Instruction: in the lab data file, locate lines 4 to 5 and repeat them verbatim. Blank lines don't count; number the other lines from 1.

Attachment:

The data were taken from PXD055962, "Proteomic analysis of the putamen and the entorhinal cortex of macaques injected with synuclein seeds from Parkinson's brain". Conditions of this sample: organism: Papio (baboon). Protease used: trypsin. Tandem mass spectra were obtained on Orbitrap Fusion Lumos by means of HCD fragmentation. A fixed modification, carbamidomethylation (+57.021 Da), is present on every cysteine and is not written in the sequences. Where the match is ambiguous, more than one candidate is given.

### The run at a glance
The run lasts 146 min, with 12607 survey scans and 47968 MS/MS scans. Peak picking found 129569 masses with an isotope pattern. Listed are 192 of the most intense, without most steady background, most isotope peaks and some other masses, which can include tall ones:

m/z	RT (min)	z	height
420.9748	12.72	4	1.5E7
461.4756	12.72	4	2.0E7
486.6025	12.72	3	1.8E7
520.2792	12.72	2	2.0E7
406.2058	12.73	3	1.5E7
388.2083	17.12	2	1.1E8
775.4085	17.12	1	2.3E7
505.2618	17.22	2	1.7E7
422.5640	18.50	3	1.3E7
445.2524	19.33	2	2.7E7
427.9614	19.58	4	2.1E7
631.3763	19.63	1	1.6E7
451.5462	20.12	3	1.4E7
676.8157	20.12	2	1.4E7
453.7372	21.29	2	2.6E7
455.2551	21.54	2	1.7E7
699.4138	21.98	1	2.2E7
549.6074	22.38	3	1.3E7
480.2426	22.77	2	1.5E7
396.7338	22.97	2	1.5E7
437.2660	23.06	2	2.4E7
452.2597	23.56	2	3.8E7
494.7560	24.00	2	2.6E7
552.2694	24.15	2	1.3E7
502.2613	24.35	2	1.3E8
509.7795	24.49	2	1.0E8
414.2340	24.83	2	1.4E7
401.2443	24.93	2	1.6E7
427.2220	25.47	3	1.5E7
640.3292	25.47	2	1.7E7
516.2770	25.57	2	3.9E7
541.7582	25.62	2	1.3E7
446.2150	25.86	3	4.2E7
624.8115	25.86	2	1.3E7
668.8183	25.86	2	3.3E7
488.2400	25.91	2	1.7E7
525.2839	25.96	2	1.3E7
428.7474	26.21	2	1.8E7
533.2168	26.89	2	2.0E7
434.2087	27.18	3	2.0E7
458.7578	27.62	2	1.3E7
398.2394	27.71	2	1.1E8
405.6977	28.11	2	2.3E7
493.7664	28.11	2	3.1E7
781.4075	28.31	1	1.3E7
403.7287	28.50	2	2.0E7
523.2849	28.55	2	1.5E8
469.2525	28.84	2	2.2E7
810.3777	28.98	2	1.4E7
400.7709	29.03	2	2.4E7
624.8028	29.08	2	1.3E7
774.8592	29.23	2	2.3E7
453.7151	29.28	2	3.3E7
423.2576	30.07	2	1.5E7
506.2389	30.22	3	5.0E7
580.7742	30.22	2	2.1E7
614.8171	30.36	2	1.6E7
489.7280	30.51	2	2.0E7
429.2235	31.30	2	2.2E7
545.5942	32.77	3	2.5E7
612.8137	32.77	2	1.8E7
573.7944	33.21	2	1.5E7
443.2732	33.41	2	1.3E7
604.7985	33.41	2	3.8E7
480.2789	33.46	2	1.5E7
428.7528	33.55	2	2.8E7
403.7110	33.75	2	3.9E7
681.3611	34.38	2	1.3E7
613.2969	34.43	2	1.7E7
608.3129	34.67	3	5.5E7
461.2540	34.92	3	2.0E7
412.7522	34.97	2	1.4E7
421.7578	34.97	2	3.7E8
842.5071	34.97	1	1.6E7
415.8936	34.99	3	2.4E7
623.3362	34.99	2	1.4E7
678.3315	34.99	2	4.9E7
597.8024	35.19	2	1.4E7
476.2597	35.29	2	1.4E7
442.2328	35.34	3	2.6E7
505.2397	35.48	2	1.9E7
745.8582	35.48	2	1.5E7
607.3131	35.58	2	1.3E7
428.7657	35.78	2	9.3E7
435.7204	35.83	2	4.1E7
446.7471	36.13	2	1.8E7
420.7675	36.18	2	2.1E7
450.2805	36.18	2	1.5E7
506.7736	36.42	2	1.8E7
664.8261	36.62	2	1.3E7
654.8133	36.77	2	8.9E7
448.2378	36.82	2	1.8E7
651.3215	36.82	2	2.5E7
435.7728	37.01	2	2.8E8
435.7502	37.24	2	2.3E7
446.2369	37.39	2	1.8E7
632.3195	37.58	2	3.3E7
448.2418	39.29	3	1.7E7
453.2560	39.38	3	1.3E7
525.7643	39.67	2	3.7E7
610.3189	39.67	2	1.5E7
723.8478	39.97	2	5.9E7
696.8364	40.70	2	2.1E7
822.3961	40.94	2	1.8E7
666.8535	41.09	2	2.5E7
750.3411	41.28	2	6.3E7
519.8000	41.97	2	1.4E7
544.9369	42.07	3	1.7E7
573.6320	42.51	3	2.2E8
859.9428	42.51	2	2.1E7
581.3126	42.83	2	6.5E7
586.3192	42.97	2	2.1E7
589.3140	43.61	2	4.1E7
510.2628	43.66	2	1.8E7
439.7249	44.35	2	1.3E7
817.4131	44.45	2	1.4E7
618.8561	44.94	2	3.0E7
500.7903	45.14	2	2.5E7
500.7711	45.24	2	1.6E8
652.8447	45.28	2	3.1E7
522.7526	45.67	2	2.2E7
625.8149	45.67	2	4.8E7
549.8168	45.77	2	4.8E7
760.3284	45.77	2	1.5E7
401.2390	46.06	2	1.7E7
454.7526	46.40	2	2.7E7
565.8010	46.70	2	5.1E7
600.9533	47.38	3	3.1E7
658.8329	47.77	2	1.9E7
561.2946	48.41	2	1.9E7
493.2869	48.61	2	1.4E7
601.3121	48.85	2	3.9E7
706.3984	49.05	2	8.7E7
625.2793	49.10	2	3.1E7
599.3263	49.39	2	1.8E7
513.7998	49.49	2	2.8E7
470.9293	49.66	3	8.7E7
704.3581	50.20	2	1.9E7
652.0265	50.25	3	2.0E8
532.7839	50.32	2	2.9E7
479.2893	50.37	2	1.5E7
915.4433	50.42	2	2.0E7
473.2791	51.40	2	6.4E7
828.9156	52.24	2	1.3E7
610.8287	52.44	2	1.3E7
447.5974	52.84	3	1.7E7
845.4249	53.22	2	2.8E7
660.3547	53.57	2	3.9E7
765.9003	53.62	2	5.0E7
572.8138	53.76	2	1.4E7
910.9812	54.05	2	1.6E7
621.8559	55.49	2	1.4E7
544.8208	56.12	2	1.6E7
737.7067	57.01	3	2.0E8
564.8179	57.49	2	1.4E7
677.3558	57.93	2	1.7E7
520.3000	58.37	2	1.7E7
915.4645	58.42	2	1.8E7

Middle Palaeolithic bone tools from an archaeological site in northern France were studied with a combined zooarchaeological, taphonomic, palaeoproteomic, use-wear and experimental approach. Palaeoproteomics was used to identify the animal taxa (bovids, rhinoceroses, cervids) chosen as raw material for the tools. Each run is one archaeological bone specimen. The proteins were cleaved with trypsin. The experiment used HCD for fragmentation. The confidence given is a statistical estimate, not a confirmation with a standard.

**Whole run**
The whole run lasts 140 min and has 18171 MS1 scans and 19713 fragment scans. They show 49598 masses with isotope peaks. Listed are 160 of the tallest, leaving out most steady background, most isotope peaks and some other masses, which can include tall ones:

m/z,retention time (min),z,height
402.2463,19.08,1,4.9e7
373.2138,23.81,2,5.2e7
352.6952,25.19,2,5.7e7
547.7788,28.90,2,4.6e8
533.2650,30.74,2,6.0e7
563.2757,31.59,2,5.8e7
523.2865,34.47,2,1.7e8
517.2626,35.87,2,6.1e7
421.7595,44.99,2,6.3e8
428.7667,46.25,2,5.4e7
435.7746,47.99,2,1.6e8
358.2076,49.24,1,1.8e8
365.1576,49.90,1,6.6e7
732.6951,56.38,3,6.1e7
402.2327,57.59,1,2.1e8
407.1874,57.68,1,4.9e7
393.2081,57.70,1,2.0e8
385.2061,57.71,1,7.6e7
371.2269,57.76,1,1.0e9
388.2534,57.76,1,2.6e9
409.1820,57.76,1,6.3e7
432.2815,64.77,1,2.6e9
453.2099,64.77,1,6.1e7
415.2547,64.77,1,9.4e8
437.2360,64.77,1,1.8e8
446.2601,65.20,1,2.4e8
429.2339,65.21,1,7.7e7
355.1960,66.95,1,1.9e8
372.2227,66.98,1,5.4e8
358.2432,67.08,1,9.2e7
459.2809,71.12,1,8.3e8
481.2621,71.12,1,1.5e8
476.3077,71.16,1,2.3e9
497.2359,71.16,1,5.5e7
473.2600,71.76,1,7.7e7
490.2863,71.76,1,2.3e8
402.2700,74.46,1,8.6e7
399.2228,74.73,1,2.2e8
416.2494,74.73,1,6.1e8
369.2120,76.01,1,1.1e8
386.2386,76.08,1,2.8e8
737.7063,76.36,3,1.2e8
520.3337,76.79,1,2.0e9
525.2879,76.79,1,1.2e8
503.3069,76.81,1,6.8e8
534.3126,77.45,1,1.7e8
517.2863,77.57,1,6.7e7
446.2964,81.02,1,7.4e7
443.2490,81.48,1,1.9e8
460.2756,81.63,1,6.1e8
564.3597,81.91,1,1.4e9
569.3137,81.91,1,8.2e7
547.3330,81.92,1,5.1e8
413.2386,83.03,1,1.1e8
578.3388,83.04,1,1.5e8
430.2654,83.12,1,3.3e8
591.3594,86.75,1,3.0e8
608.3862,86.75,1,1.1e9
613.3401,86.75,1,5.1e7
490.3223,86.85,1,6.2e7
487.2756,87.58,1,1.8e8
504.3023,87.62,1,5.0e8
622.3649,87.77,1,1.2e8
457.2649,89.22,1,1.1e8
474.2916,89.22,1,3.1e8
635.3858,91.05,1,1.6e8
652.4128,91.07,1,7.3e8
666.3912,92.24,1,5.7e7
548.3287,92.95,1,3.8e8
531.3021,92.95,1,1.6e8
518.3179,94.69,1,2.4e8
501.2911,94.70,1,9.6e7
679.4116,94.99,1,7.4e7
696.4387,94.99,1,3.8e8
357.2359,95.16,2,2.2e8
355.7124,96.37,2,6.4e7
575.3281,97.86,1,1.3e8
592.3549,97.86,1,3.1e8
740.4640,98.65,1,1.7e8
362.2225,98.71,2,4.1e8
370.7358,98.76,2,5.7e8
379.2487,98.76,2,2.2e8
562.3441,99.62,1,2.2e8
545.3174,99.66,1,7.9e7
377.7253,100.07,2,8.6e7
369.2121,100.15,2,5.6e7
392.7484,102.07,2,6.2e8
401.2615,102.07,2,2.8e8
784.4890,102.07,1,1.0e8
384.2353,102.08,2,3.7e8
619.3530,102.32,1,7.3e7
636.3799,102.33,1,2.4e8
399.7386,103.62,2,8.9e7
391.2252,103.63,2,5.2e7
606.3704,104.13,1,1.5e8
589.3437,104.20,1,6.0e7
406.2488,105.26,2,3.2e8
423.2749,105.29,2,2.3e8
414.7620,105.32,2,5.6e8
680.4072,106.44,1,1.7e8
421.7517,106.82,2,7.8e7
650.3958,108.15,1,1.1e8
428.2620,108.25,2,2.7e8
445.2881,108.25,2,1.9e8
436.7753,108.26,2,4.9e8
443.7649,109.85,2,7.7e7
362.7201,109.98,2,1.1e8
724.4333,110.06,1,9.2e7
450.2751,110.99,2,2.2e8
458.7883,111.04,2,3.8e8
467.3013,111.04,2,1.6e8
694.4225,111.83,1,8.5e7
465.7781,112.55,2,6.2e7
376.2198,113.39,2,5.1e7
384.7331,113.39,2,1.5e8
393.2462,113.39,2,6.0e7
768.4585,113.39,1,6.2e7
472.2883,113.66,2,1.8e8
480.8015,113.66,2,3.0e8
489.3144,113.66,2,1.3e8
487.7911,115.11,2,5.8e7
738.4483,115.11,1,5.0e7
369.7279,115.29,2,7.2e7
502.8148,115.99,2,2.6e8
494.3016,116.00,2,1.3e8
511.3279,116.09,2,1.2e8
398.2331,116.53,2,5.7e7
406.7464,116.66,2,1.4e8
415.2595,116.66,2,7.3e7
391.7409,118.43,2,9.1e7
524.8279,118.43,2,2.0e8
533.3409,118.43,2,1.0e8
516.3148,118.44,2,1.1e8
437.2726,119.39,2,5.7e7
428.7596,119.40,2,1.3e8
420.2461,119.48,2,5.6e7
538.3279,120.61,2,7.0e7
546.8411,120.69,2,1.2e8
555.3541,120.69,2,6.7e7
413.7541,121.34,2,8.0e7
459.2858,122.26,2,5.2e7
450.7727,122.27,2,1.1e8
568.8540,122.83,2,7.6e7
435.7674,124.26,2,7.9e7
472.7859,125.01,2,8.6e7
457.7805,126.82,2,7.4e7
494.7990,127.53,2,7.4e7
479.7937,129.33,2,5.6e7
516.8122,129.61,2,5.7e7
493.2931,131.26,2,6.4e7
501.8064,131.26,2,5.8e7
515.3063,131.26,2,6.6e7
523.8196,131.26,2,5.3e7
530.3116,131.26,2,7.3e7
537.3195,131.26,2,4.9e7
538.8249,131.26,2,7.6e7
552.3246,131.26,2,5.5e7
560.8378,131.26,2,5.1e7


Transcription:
m/z	RT (min)	z	height
420.9748	12.72	4	1.5E7